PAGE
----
At one time Gen. Powell was the most admired person in the United States. Both political parties wanted to draft him to run for president. He had followed the best traditions of our military such that no one actually knew what his political positions and party identification was or if he even was enrolled in a party. He turned both parties down saying he felt that campaigning wasn’t for him.
Among a list of letters remaining in the Post Office at Cooperstown, Otsego County on September 30, 1836 were those addressed to: William Averill, Dr. P. Besancon, Oren Bliss, Harvey Clark, Alfred Clark, Caleb Clark, Morris Cooper, Richard Cooper, Isaac G. Davis, Mrs. C. Holbrook, Ira Ingalls, Miss M. D. Ingalls, Miss C. Kellogg, Peter Olendorf, Elias Parshall, Ticklar Stockwell, Mrs. Sally Smith, Samuel Taber, John G. Wright, Cyrenus Warren, Miss Sabina Wood, Peter Youngs and Miss Chlotilda Yale. John B. Prentiss, P.M.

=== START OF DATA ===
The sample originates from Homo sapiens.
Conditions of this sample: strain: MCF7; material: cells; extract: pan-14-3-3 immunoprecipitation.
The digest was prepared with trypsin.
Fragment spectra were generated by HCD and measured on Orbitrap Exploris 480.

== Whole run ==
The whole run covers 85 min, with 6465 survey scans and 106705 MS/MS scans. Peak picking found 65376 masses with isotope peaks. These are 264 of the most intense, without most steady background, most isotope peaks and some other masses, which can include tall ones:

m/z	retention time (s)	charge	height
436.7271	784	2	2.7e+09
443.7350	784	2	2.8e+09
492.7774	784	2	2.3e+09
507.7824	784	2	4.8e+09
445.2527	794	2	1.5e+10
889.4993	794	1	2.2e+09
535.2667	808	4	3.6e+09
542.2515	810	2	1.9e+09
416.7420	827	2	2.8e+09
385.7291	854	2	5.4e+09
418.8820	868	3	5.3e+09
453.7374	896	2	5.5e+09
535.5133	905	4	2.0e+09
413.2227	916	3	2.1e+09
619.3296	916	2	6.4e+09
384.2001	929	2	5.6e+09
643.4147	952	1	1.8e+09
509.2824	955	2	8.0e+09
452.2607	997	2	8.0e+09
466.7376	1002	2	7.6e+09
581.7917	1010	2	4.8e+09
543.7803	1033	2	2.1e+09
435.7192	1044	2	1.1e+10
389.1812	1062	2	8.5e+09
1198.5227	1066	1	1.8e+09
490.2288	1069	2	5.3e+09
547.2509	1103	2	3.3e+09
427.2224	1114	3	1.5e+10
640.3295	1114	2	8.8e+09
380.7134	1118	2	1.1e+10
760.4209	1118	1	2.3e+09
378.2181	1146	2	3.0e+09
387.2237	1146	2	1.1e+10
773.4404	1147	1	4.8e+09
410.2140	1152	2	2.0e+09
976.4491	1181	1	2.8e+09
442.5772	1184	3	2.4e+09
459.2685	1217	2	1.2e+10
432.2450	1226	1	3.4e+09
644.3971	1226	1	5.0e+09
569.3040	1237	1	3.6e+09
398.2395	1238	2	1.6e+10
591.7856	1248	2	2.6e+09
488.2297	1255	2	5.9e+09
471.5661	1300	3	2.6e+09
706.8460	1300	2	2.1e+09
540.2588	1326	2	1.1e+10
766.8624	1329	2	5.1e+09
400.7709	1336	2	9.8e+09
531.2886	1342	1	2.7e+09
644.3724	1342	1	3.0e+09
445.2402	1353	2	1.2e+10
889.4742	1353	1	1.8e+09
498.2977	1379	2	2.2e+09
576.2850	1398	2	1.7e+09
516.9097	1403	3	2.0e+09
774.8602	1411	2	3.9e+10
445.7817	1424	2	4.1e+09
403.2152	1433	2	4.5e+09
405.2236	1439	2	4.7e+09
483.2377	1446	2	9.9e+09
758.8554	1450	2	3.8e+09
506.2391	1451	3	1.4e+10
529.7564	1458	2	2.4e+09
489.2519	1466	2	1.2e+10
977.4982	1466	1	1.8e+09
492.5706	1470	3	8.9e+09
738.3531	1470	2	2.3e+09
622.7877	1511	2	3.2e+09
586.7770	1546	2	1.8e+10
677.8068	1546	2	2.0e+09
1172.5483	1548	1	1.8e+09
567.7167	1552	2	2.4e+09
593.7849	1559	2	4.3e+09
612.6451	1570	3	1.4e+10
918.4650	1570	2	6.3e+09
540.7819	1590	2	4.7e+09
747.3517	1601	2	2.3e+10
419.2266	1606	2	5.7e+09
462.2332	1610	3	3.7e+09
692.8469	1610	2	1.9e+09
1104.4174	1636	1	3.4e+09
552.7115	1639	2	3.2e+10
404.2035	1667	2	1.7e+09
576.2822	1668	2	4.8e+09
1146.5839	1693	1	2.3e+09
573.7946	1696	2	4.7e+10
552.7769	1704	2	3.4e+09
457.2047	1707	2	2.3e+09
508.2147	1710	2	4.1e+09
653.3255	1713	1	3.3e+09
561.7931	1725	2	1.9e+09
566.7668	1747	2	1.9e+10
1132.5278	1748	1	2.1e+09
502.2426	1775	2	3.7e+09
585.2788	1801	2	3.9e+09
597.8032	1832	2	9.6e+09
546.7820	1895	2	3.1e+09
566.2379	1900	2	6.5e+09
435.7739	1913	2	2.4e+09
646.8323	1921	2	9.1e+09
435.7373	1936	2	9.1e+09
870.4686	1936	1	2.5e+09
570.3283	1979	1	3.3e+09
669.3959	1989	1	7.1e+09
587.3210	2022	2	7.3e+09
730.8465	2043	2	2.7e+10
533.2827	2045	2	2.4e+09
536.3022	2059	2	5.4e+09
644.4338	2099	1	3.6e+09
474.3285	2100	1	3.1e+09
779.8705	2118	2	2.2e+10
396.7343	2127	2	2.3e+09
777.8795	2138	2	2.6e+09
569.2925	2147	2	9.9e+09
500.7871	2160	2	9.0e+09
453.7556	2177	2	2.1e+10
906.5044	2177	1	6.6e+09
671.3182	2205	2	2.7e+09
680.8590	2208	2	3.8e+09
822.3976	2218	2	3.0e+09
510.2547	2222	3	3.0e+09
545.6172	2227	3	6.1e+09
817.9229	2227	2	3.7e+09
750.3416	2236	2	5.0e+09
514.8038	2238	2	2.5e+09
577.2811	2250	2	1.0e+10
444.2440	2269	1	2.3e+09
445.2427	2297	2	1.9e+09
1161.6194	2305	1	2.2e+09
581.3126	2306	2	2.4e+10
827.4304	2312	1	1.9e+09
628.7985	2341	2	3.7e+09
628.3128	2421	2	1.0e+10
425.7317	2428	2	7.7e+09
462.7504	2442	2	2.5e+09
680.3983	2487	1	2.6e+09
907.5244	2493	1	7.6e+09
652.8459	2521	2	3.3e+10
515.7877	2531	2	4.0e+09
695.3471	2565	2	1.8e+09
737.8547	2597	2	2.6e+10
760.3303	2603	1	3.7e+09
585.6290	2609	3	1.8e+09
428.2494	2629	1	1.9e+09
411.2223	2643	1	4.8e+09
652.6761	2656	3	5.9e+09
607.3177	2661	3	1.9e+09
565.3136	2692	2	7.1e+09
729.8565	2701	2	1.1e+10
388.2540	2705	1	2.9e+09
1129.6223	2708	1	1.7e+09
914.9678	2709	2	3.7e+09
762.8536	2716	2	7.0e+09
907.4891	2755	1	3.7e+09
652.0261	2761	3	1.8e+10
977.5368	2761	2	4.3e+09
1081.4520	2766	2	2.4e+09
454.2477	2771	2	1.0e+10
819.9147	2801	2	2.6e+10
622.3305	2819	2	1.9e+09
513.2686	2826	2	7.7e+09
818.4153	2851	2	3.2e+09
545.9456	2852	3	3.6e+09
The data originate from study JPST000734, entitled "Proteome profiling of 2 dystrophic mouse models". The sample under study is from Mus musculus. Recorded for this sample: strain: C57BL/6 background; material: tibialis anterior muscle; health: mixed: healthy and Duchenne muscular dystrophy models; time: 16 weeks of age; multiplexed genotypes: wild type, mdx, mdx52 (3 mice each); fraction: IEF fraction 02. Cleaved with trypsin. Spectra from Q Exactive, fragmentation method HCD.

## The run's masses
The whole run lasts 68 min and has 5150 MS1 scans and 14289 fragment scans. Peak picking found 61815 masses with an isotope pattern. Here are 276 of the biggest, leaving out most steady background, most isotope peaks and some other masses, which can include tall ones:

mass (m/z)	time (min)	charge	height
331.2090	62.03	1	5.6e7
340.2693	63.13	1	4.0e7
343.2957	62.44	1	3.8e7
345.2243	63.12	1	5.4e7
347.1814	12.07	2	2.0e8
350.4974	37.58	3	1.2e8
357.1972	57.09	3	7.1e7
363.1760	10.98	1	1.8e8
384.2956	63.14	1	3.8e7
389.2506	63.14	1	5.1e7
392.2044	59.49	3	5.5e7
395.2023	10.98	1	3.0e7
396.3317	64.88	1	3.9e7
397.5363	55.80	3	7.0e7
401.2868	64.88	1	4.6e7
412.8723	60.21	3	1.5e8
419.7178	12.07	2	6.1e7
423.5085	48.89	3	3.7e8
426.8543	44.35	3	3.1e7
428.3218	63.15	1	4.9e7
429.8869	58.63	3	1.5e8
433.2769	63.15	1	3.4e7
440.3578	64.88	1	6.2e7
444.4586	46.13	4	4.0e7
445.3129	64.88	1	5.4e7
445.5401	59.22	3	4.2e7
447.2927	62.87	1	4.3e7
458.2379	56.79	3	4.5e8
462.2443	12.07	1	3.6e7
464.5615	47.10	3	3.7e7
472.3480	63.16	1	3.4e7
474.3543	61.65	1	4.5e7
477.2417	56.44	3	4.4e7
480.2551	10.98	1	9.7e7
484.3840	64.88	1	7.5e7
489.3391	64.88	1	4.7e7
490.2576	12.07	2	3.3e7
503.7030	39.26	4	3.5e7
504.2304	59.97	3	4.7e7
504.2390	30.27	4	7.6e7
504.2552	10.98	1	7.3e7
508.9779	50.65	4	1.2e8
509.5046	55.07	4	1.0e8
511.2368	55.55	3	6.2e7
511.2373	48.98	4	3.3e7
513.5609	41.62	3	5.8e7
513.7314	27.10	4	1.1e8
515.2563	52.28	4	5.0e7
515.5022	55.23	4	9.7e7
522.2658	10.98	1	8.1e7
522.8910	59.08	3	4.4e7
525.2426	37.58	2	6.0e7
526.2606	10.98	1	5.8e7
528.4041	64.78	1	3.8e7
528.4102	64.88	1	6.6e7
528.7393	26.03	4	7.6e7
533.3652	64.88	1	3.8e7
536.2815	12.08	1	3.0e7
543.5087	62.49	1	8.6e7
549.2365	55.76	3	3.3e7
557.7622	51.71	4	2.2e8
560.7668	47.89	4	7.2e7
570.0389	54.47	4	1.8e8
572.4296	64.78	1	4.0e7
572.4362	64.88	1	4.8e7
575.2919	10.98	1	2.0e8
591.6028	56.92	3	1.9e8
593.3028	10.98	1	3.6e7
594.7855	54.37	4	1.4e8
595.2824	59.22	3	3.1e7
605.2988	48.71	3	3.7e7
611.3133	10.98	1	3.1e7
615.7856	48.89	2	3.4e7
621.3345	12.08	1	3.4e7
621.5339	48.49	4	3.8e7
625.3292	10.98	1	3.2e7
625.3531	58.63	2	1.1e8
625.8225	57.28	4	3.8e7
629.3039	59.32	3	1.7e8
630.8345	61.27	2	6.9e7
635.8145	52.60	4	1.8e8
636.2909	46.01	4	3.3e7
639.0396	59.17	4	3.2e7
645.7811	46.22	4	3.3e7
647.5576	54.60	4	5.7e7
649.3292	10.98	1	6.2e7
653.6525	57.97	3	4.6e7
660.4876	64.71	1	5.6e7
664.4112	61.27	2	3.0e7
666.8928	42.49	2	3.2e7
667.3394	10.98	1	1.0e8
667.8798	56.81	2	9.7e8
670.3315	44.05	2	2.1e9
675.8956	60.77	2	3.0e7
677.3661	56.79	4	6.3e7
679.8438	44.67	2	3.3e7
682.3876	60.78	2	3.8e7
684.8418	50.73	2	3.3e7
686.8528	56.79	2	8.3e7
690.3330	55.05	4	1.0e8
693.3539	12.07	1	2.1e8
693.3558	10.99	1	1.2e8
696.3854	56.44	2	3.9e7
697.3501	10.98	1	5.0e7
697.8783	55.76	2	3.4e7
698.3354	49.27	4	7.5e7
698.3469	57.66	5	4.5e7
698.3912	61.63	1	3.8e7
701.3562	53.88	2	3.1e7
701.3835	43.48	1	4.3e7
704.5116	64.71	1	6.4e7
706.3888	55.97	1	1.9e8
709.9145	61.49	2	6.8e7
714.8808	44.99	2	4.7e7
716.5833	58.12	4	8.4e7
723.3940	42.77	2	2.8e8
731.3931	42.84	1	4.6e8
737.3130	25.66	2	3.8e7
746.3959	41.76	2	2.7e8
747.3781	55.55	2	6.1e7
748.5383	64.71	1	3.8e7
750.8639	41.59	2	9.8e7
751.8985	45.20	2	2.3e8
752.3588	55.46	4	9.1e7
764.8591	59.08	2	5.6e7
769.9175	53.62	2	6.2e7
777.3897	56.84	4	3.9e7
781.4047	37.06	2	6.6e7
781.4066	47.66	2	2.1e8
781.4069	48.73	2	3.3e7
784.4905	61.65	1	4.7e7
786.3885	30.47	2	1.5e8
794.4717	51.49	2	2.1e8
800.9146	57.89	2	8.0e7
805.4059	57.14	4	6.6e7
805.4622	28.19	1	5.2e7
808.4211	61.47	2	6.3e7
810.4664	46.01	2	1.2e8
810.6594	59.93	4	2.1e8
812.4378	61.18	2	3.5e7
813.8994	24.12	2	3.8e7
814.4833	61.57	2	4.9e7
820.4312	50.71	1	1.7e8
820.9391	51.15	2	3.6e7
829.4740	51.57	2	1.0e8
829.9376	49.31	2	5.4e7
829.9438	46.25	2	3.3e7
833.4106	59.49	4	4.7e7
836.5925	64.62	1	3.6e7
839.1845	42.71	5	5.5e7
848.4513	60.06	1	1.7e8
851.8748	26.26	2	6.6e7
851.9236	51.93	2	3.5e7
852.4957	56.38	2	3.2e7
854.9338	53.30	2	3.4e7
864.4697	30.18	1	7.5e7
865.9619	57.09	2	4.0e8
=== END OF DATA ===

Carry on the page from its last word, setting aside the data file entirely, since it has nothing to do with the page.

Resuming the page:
October 17, 1836
160 YEARS AGO
Wanted for our sick and wounded soldiers and prisoners at Richmond, blankets for single beds, quilts of cheap material, knit woolen socks, woolen or Canton flannel bed gowns, wrappers, undershirts and drawers, slippers, small pillows and cushions for wounded limbs, delicacies for the sick, &c. A strong appeal is made for the above articles. Will the ladies of Otsego respond? Articles will be received at Miss Loper’s and forwarded to the proper committee.
October 25, 1861
135 YEARS AGO